When the Affordable Care Act (or “ACA”) was first instituted we heard dire warnings in conservative media outlets about an impending “death spiral”.
These warnings were promptly refuted by higher-than-expected enrollments.
However, it now appears that they were merely premature: many insurers are either pulling out of the individual ACA marketplaces or planning drastic rate increases. What’s going on?
Obamacare was based on two main principles. The first was that insurers could no longer deny coverage for pre-existing conditions. This was popular with American households. The second was that individuals would have to purchase coverage or pay a tax penalty. This individual mandate was unpopular with young and healthy people, but it provided insurance companies with the revenue they needed in order to pay for the care of the sick and elderly whom they were no longer able to turn away.
In order to address opposition to the individual mandate, the sign-up process was modified to make it more flexible. Special enrollment periods were added for households in exceptional circumstances. A grace period was instituted, during which folks could continue to get care for three months each year without paying premiums.
These changes were politically expedient. But according to a recent article by Paul Demko in Politico, they also opened the door to gamesmanship. In particular, insurance companies report that people who sign up during special enrollment periods tend to consume lots of medical care and then stop paying premiums in order to enjoy the three-month grace period.
As a result of such behaviors, we are now seeing the beginnings of an ACA death spiral. This is partly because Republicans in Congress have not been willing to fix problems with Obamacare along the way. And now, with their dire predictions about the ACA finally coming true, they are unlikely to stray from this course. This leads the ACA’s supporters to hope for a Democratic landslide in November. Indeed, President Barack Obama’s energetic campaigning with Hillary Clinton may be due in part to his belief that such a landslide is needed in order to save the program that bears his name.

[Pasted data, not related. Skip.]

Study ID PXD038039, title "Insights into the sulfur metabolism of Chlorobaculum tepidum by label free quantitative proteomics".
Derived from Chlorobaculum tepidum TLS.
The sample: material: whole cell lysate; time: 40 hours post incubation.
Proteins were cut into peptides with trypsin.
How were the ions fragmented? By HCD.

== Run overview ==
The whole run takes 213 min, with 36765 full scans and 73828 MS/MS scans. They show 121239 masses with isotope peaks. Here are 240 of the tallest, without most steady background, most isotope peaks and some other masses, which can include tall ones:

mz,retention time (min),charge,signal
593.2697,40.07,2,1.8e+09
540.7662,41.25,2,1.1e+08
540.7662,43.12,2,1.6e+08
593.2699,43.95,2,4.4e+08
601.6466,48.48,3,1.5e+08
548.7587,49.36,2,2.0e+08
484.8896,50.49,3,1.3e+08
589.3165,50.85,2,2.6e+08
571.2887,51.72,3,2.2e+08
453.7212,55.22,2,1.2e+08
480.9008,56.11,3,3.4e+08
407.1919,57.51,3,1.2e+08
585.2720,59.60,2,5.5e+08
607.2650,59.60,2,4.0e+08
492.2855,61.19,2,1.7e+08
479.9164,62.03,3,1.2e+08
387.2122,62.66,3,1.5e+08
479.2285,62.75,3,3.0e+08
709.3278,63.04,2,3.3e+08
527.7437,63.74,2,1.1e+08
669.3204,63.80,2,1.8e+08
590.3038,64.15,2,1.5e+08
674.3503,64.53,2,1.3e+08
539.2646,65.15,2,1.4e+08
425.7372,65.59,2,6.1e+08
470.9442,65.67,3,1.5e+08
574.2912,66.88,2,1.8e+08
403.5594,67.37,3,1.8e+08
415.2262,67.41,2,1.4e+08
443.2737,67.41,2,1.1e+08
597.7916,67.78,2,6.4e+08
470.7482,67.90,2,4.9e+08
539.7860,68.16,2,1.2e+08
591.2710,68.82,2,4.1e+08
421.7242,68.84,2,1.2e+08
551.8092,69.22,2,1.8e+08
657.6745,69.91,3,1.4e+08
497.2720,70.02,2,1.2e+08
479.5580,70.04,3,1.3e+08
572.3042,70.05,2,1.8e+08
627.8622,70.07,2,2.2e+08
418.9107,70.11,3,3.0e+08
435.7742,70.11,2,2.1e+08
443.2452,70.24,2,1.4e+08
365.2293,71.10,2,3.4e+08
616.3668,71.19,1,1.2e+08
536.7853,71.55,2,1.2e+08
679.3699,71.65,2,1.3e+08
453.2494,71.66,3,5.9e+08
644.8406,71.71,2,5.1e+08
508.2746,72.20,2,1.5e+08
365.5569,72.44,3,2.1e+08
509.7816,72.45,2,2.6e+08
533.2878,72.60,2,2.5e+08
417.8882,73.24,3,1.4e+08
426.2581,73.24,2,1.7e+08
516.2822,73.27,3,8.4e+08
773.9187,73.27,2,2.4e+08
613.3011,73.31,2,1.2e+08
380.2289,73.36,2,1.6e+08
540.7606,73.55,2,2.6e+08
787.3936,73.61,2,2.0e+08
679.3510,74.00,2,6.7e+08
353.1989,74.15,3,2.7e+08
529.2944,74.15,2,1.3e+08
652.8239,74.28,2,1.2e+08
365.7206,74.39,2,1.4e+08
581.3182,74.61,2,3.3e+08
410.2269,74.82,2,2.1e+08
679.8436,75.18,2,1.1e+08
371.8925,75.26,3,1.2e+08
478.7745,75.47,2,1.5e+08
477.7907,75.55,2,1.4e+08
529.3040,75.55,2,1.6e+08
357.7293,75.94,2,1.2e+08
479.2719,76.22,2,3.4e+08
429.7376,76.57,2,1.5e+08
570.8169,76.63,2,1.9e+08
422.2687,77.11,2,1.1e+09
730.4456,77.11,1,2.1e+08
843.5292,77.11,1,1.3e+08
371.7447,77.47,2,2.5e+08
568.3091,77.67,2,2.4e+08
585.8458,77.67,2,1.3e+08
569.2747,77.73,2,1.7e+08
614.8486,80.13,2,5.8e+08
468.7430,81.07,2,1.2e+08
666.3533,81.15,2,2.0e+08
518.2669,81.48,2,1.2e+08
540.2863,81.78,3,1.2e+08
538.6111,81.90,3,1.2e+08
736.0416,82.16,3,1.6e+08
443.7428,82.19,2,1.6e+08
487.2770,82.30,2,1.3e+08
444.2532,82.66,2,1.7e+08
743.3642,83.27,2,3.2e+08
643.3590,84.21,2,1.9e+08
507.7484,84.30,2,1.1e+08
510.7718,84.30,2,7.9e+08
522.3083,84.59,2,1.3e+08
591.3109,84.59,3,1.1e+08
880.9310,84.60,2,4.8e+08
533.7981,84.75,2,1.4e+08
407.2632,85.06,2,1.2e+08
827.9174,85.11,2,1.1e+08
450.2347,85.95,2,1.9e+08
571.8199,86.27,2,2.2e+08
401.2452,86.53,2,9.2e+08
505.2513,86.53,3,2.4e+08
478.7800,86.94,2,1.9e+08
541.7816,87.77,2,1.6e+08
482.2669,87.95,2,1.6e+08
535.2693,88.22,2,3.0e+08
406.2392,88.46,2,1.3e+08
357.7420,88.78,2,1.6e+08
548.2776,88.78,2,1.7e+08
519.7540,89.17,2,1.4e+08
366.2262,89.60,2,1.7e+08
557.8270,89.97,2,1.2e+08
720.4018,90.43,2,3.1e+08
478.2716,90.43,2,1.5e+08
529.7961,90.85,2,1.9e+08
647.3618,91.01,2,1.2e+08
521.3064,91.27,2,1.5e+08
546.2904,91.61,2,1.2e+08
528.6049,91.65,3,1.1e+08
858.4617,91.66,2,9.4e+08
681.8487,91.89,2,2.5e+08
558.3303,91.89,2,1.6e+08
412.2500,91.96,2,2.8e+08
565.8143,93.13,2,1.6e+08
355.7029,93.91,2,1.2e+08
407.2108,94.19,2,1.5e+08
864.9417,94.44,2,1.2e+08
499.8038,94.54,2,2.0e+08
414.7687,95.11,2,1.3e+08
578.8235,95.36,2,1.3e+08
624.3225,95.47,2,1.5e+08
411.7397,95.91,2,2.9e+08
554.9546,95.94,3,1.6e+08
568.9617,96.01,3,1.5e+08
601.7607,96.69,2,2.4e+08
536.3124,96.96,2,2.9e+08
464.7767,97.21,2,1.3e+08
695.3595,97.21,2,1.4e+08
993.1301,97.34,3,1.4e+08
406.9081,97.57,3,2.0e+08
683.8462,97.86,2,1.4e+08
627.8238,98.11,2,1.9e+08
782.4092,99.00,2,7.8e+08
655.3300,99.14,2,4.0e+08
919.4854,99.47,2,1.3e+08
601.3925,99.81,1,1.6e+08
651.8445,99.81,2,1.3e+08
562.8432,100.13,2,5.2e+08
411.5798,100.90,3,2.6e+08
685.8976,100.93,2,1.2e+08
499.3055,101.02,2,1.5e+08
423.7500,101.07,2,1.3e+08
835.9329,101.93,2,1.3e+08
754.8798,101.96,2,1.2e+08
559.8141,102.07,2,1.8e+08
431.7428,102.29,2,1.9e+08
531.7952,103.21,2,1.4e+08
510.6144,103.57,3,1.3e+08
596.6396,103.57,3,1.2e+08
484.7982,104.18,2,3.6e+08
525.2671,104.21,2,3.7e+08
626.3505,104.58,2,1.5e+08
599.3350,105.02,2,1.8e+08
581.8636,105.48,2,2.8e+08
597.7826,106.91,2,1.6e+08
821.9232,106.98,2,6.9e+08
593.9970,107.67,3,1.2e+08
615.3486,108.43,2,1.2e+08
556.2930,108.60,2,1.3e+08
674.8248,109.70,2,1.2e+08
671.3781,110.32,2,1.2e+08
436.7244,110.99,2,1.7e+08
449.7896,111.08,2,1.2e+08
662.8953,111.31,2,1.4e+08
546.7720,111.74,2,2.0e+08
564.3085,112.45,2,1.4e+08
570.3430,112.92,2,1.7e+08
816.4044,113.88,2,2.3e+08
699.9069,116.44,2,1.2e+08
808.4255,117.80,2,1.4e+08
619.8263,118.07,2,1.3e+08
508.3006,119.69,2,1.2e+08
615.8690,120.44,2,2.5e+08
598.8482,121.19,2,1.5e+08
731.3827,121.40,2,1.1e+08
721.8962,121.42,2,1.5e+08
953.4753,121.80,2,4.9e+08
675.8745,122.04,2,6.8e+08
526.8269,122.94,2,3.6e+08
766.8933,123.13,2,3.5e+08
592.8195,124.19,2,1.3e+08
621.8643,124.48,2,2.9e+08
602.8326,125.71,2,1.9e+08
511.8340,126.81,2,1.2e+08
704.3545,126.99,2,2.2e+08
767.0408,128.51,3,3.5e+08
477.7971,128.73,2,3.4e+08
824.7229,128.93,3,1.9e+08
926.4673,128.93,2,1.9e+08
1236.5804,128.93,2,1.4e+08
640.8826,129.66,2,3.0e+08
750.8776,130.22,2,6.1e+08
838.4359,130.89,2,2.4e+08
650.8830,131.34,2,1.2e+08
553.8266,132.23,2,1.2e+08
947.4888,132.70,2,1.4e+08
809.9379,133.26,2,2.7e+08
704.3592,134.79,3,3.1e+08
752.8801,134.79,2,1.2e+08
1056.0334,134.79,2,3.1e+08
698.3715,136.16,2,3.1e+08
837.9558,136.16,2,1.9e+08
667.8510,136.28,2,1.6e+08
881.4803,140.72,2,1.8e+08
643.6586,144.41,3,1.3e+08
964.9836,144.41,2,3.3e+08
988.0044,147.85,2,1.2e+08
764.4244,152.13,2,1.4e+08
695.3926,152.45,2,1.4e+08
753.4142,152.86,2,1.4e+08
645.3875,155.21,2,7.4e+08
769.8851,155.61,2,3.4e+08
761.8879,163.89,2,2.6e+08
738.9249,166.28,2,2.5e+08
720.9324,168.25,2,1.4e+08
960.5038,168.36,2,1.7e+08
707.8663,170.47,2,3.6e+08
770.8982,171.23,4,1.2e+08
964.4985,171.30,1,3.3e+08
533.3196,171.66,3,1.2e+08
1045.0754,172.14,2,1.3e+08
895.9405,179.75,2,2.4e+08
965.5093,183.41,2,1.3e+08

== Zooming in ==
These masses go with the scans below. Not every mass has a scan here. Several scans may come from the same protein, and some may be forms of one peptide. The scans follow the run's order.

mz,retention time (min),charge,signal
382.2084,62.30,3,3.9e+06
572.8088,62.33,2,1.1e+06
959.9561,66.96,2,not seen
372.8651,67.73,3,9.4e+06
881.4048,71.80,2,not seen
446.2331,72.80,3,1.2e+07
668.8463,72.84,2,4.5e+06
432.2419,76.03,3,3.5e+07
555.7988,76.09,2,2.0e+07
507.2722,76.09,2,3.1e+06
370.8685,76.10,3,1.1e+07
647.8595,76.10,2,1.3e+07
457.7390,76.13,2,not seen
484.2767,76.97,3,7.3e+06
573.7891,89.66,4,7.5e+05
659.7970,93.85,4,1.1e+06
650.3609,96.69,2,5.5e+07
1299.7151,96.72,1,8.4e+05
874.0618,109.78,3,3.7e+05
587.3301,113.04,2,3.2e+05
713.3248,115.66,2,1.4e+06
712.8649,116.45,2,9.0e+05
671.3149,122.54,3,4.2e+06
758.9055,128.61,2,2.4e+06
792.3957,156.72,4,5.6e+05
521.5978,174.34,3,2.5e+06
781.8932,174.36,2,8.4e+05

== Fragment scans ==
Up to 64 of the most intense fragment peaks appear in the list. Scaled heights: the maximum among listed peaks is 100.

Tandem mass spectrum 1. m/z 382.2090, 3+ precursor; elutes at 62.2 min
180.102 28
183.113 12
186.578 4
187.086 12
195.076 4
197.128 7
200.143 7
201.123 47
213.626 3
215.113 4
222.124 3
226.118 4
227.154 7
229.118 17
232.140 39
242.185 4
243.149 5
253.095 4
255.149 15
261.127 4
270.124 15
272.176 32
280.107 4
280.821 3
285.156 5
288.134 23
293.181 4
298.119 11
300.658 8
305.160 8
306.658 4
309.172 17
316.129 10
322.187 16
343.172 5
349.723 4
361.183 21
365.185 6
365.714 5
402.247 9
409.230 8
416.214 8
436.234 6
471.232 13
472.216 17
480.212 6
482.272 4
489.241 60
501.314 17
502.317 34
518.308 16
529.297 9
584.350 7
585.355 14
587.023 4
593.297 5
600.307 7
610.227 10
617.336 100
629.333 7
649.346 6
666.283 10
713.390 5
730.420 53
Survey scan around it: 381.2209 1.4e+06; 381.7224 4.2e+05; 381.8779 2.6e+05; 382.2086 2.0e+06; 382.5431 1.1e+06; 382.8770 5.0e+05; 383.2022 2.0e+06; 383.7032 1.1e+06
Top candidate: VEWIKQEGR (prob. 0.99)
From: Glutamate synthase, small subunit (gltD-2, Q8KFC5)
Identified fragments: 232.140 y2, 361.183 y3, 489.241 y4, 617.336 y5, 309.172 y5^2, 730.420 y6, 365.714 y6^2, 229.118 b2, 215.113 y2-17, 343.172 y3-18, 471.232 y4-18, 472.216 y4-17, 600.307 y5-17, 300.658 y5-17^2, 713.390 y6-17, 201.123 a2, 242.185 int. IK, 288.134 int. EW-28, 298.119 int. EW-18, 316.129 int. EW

What will happen if the death spiral is unchecked? Rising premiums will cause more healthy people to drop coverage, which will lead to even higher premiums for those who remain. Then more healthy people will drop coverage.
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And so on. Eventually we will have sky-high premiums and only a tiny population of very sick folks with coverage. It will be politically infeasible to impose fines on so many Americans for the “crime” of choosing not to buy vastly overpriced insurance. Thus, pressure will build to either fix Obamacare or to scrap it. And as the situation continues to deteriorate, the damage to public confidence in the ACA will become progressively harder to reverse.
What needs to be done? One idea is to strengthen the individual mandate.
Raise the fines for noncoverage and let the IRS enforce them with liens.
Eliminate the 3-month grace period and the special enrollment periods. Such unpopular changes would probably require a Democratic landslide. They seem unlikely to occur if the government remains divided. (With Mr. Trump the nominee, we can safely rule out a Republican landslide.)
An easier alternative might be simply to delay some coverage for new enrollees. For instance, preventive care and emergencies could be covered right away, but specialist visits and most hospitalizations might be covered only after a delay of six months to a year. People who flit in and out of the system would then never receive the more expensive coverages. This mild reform ought to be acceptable to members of both parties.
Fixing the ACA is urgent and important. Continuing on our current course will severely lower the living standards of the sizable population of Americans who cannot get coverage elsewhere. Hopefully, the 2016 election will lead to the selection of pragmatic and serious-minded leaders who can work together — across the aisle if needed — to fix this rapidly deteriorating situation.
• David M. Frankel is an associate professor of economics at Iowa State University. Comments: